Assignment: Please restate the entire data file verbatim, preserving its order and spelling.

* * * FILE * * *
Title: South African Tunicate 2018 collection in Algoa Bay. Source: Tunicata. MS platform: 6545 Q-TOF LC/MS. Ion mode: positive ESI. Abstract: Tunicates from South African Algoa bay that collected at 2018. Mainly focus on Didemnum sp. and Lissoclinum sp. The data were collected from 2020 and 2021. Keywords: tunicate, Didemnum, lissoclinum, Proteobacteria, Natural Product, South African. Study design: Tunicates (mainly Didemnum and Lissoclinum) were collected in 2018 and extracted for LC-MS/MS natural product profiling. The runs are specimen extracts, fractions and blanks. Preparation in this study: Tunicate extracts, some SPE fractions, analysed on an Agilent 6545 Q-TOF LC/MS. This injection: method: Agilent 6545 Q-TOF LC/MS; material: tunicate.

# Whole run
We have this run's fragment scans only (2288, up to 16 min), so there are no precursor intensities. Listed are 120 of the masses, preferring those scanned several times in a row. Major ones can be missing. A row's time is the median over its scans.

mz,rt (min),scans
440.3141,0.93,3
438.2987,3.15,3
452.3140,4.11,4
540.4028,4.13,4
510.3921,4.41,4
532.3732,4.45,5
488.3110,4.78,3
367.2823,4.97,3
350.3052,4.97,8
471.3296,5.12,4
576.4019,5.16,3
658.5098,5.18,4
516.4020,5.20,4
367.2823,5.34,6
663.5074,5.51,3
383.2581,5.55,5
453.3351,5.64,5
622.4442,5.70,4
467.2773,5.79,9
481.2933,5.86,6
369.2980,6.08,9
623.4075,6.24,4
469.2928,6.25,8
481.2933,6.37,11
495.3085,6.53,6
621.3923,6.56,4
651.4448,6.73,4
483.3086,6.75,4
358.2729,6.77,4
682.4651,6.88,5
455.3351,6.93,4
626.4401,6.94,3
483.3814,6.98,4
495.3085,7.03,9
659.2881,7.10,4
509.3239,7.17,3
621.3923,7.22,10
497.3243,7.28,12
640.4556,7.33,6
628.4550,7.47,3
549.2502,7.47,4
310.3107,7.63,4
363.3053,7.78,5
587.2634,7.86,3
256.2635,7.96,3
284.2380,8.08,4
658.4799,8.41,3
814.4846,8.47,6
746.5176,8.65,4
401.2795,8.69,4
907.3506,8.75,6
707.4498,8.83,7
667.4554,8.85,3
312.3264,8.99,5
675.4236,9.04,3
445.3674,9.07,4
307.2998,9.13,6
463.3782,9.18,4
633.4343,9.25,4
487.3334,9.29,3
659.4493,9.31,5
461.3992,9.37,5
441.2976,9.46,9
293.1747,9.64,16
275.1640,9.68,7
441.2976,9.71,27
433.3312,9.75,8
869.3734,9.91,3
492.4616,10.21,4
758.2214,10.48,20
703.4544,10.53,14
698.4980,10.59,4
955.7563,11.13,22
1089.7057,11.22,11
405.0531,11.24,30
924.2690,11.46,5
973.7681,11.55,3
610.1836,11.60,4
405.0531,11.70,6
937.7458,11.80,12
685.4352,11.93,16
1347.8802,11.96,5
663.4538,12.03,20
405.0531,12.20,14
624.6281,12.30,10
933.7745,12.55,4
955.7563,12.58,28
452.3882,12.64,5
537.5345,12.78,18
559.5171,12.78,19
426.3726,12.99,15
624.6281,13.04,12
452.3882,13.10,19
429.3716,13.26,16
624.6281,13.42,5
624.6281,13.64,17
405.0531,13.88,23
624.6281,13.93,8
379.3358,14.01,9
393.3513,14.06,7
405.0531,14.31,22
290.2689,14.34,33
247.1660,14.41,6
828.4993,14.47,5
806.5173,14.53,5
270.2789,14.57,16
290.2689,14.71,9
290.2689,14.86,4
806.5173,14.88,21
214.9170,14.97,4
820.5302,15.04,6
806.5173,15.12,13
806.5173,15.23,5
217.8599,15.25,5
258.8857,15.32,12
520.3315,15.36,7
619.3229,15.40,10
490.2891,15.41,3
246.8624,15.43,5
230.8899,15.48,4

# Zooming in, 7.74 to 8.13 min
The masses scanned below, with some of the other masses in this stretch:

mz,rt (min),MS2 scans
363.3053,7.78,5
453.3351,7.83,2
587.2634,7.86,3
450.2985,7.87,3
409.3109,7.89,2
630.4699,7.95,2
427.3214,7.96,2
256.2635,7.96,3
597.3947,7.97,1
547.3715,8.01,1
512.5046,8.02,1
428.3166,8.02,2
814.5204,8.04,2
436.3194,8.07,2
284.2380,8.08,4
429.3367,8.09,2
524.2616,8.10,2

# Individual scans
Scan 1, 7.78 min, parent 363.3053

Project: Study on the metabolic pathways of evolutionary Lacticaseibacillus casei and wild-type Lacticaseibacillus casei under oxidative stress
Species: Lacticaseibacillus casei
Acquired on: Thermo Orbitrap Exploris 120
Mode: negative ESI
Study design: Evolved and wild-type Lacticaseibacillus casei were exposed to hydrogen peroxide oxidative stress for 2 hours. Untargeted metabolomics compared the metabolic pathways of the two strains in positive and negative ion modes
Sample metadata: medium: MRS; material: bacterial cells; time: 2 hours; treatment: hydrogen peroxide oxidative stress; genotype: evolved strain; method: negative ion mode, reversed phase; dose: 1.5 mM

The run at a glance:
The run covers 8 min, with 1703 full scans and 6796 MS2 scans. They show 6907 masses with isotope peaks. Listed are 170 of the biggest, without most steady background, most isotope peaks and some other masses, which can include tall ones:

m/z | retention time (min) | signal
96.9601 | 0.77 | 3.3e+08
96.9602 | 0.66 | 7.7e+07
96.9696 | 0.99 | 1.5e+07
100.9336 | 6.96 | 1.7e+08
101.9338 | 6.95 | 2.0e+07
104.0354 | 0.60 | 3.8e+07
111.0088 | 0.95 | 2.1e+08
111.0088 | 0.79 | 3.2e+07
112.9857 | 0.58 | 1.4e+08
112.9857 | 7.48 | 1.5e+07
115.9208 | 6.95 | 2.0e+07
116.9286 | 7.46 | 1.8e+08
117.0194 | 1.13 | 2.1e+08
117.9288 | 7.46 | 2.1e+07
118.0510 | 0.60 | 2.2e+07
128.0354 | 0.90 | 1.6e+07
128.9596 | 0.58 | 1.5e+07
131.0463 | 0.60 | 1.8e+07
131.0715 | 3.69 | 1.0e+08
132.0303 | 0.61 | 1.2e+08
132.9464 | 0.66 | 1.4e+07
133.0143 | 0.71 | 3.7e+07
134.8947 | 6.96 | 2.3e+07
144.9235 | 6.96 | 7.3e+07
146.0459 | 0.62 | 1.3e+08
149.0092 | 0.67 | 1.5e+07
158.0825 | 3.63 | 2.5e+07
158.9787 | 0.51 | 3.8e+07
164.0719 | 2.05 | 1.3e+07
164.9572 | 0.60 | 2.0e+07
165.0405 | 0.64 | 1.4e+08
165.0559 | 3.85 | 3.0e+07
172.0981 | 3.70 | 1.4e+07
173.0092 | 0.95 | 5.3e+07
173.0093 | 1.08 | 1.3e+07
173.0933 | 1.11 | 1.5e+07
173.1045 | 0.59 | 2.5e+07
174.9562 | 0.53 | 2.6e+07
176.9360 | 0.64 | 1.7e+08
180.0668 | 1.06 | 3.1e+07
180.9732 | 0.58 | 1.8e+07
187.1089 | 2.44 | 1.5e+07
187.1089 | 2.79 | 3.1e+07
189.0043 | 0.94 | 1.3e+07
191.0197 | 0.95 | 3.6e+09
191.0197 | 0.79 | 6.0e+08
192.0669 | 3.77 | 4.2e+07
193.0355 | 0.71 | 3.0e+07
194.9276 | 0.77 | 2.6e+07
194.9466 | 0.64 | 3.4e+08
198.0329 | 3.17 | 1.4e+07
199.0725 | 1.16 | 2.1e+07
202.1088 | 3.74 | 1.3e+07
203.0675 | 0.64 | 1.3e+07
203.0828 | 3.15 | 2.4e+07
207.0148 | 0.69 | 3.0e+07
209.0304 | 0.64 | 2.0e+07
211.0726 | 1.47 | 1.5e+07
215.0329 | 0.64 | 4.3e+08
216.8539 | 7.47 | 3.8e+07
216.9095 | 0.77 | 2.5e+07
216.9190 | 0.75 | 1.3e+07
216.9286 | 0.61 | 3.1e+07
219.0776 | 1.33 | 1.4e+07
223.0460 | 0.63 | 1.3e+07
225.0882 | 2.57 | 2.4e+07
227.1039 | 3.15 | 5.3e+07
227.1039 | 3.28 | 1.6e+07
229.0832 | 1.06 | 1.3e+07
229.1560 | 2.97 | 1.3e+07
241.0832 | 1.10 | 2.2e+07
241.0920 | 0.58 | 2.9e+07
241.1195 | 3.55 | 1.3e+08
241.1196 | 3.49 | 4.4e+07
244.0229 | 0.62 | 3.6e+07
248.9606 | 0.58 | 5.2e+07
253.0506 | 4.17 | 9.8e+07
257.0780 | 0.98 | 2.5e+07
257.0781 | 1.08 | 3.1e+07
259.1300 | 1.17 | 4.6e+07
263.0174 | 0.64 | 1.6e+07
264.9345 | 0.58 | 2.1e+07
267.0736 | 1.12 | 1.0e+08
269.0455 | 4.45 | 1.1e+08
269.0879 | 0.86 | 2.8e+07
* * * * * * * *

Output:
Title: South African Tunicate 2018 collection in Algoa Bay. Source: Tunicata. MS platform: 6545 Q-TOF LC/MS. Ion mode: positive ESI. Abstract: Tunicates from South African Algoa bay that collected at 2018. Mainly focus on Didemnum sp. and Lissoclinum sp. The data were collected from 2020 and 2021. Keywords: tunicate, Didemnum, lissoclinum, Proteobacteria, Natural Product, South African. Study design: Tunicates (mainly Didemnum and Lissoclinum) were collected in 2018 and extracted for LC-MS/MS natural product profiling. The runs are specimen extracts, fractions and blanks. Preparation in this study: Tunicate extracts, some SPE fractions, analysed on an Agilent 6545 Q-TOF LC/MS. This injection: method: Agilent 6545 Q-TOF LC/MS; material: tunicate.

# Whole run
We have this run's fragment scans only (2288, up to 16 min), so there are no precursor intensities. Listed are 120 of the masses, preferring those scanned several times in a row. Major ones can be missing. A row's time is the median over its scans.

mz,rt (min),scans
440.3141,0.93,3
438.2987,3.15,3
452.3140,4.11,4
540.4028,4.13,4
510.3921,4.41,4
532.3732,4.45,5
488.3110,4.78,3
367.2823,4.97,3
350.3052,4.97,8
471.3296,5.12,4
576.4019,5.16,3
658.5098,5.18,4
516.4020,5.20,4
367.2823,5.34,6
663.5074,5.51,3
383.2581,5.55,5
453.3351,5.64,5
622.4442,5.70,4
467.2773,5.79,9
481.2933,5.86,6
369.2980,6.08,9
623.4075,6.24,4
469.2928,6.25,8
481.2933,6.37,11
495.3085,6.53,6
621.3923,6.56,4
651.4448,6.73,4
483.3086,6.75,4
358.2729,6.77,4
682.4651,6.88,5
455.3351,6.93,4
626.4401,6.94,3
483.3814,6.98,4
495.3085,7.03,9
659.2881,7.10,4
509.3239,7.17,3
621.3923,7.22,10
497.3243,7.28,12
640.4556,7.33,6
628.4550,7.47,3
549.2502,7.47,4
310.3107,7.63,4
363.3053,7.78,5
587.2634,7.86,3
256.2635,7.96,3
284.2380,8.08,4
658.4799,8.41,3
814.4846,8.47,6
746.5176,8.65,4
401.2795,8.69,4
907.3506,8.75,6
707.4498,8.83,7
667.4554,8.85,3
312.3264,8.99,5
675.4236,9.04,3
445.3674,9.07,4
307.2998,9.13,6
463.3782,9.18,4
633.4343,9.25,4
487.3334,9.29,3
659.4493,9.31,5
461.3992,9.37,5
441.2976,9.46,9
293.1747,9.64,16
275.1640,9.68,7
441.2976,9.71,27
433.3312,9.75,8
869.3734,9.91,3
492.4616,10.21,4
758.2214,10.48,20
703.4544,10.53,14
698.4980,10.59,4
955.7563,11.13,22
1089.7057,11.22,11
405.0531,11.24,30
924.2690,11.46,5
973.7681,11.55,3
610.1836,11.60,4
405.0531,11.70,6
937.7458,11.80,12
685.4352,11.93,16
1347.8802,11.96,5
663.4538,12.03,20
405.0531,12.20,14
624.6281,12.30,10
933.7745,12.55,4
955.7563,12.58,28
452.3882,12.64,5
537.5345,12.78,18
559.5171,12.78,19
426.3726,12.99,15
624.6281,13.04,12
452.3882,13.10,19
429.3716,13.26,16
624.6281,13.42,5
624.6281,13.64,17
405.0531,13.88,23
624.6281,13.93,8
379.3358,14.01,9
393.3513,14.06,7
405.0531,14.31,22
290.2689,14.34,33
247.1660,14.41,6
828.4993,14.47,5
806.5173,14.53,5
270.2789,14.57,16
290.2689,14.71,9
290.2689,14.86,4
806.5173,14.88,21
214.9170,14.97,4
820.5302,15.04,6
806.5173,15.12,13
806.5173,15.23,5
217.8599,15.25,5
258.8857,15.32,12
520.3315,15.36,7
619.3229,15.40,10
490.2891,15.41,3
246.8624,15.43,5
230.8899,15.48,4

# Zooming in, 7.74 to 8.13 min
The masses scanned below, with some of the other masses in this stretch:

mz,rt (min),MS2 scans
363.3053,7.78,5
453.3351,7.83,2
587.2634,7.86,3
450.2985,7.87,3
409.3109,7.89,2
630.4699,7.95,2
427.3214,7.96,2
256.2635,7.96,3
597.3947,7.97,1
547.3715,8.01,1
512.5046,8.02,1
428.3166,8.02,2
814.5204,8.04,2
436.3194,8.07,2
284.2380,8.08,4
429.3367,8.09,2
524.2616,8.10,2

# Individual scans
Scan 1, 7.78 min, parent 363.3053

Project: Study on the metabolic pathways of evolutionary Lacticaseibacillus casei and wild-type Lacticaseibacillus casei under oxidative stress
Species: Lacticaseibacillus casei
Acquired on: Thermo Orbitrap Exploris 120
Mode: negative ESI
Study design: Evolved and wild-type Lacticaseibacillus casei were exposed to hydrogen peroxide oxidative stress for 2 hours. Untargeted metabolomics compared the metabolic pathways of the two strains in positive and negative ion modes
Sample metadata: medium: MRS; material: bacterial cells; time: 2 hours; treatment: hydrogen peroxide oxidative stress; genotype: evolved strain; method: negative ion mode, reversed phase; dose: 1.5 mM

The run at a glance:
The run covers 8 min, with 1703 full scans and 6796 MS2 scans. They show 6907 masses with isotope peaks. Listed are 170 of the biggest, without most steady background, most isotope peaks and some other masses, which can include tall ones:

m/z | retention time (min) | signal
96.9601 | 0.77 | 3.3e+08
96.9602 | 0.66 | 7.7e+07
96.9696 | 0.99 | 1.5e+07
100.9336 | 6.96 | 1.7e+08
101.9338 | 6.95 | 2.0e+07
104.0354 | 0.60 | 3.8e+07
111.0088 | 0.95 | 2.1e+08
111.0088 | 0.79 | 3.2e+07
112.9857 | 0.58 | 1.4e+08
112.9857 | 7.48 | 1.5e+07
115.9208 | 6.95 | 2.0e+07
116.9286 | 7.46 | 1.8e+08
117.0194 | 1.13 | 2.1e+08
117.9288 | 7.46 | 2.1e+07
118.0510 | 0.60 | 2.2e+07
128.0354 | 0.90 | 1.6e+07
128.9596 | 0.58 | 1.5e+07
131.0463 | 0.60 | 1.8e+07
131.0715 | 3.69 | 1.0e+08
132.0303 | 0.61 | 1.2e+08
132.9464 | 0.66 | 1.4e+07
133.0143 | 0.71 | 3.7e+07
134.8947 | 6.96 | 2.3e+07
144.9235 | 6.96 | 7.3e+07
146.0459 | 0.62 | 1.3e+08
149.0092 | 0.67 | 1.5e+07
158.0825 | 3.63 | 2.5e+07
158.9787 | 0.51 | 3.8e+07
164.0719 | 2.05 | 1.3e+07
164.9572 | 0.60 | 2.0e+07
165.0405 | 0.64 | 1.4e+08
165.0559 | 3.85 | 3.0e+07
172.0981 | 3.70 | 1.4e+07
173.0092 | 0.95 | 5.3e+07
173.0093 | 1.08 | 1.3e+07
173.0933 | 1.11 | 1.5e+07
173.1045 | 0.59 | 2.5e+07
174.9562 | 0.53 | 2.6e+07
176.9360 | 0.64 | 1.7e+08
180.0668 | 1.06 | 3.1e+07
180.9732 | 0.58 | 1.8e+07
187.1089 | 2.44 | 1.5e+07
187.1089 | 2.79 | 3.1e+07
189.0043 | 0.94 | 1.3e+07
191.0197 | 0.95 | 3.6e+09
191.0197 | 0.79 | 6.0e+08
192.0669 | 3.77 | 4.2e+07
193.0355 | 0.71 | 3.0e+07
194.9276 | 0.77 | 2.6e+07
194.9466 | 0.64 | 3.4e+08
198.0329 | 3.17 | 1.4e+07
199.0725 | 1.16 | 2.1e+07
202.1088 | 3.74 | 1.3e+07
203.0675 | 0.64 | 1.3e+07
203.0828 | 3.15 | 2.4e+07
207.0148 | 0.69 | 3.0e+07
209.0304 | 0.64 | 2.0e+07
211.0726 | 1.47 | 1.5e+07
215.0329 | 0.64 | 4.3e+08
216.8539 | 7.47 | 3.8e+07
216.9095 | 0.77 | 2.5e+07
216.9190 | 0.75 | 1.3e+07
216.9286 | 0.61 | 3.1e+07
219.0776 | 1.33 | 1.4e+07
223.0460 | 0.63 | 1.3e+07
225.0882 | 2.57 | 2.4e+07
227.1039 | 3.15 | 5.3e+07
227.1039 | 3.28 | 1.6e+07
229.0832 | 1.06 | 1.3e+07
229.1560 | 2.97 | 1.3e+07
241.0832 | 1.10 | 2.2e+07
241.0920 | 0.58 | 2.9e+07
241.1195 | 3.55 | 1.3e+08
241.1196 | 3.49 | 4.4e+07
244.0229 | 0.62 | 3.6e+07
248.9606 | 0.58 | 5.2e+07
253.0506 | 4.17 | 9.8e+07
257.0780 | 0.98 | 2.5e+07
257.0781 | 1.08 | 3.1e+07
259.1300 | 1.17 | 4.6e+07
263.0174 | 0.64 | 1.6e+07
264.9345 | 0.58 | 2.1e+07
267.0736 | 1.12 | 1.0e+08
269.0455 | 4.45 | 1.1e+08
269.0879 | 0.86 | 2.8e+07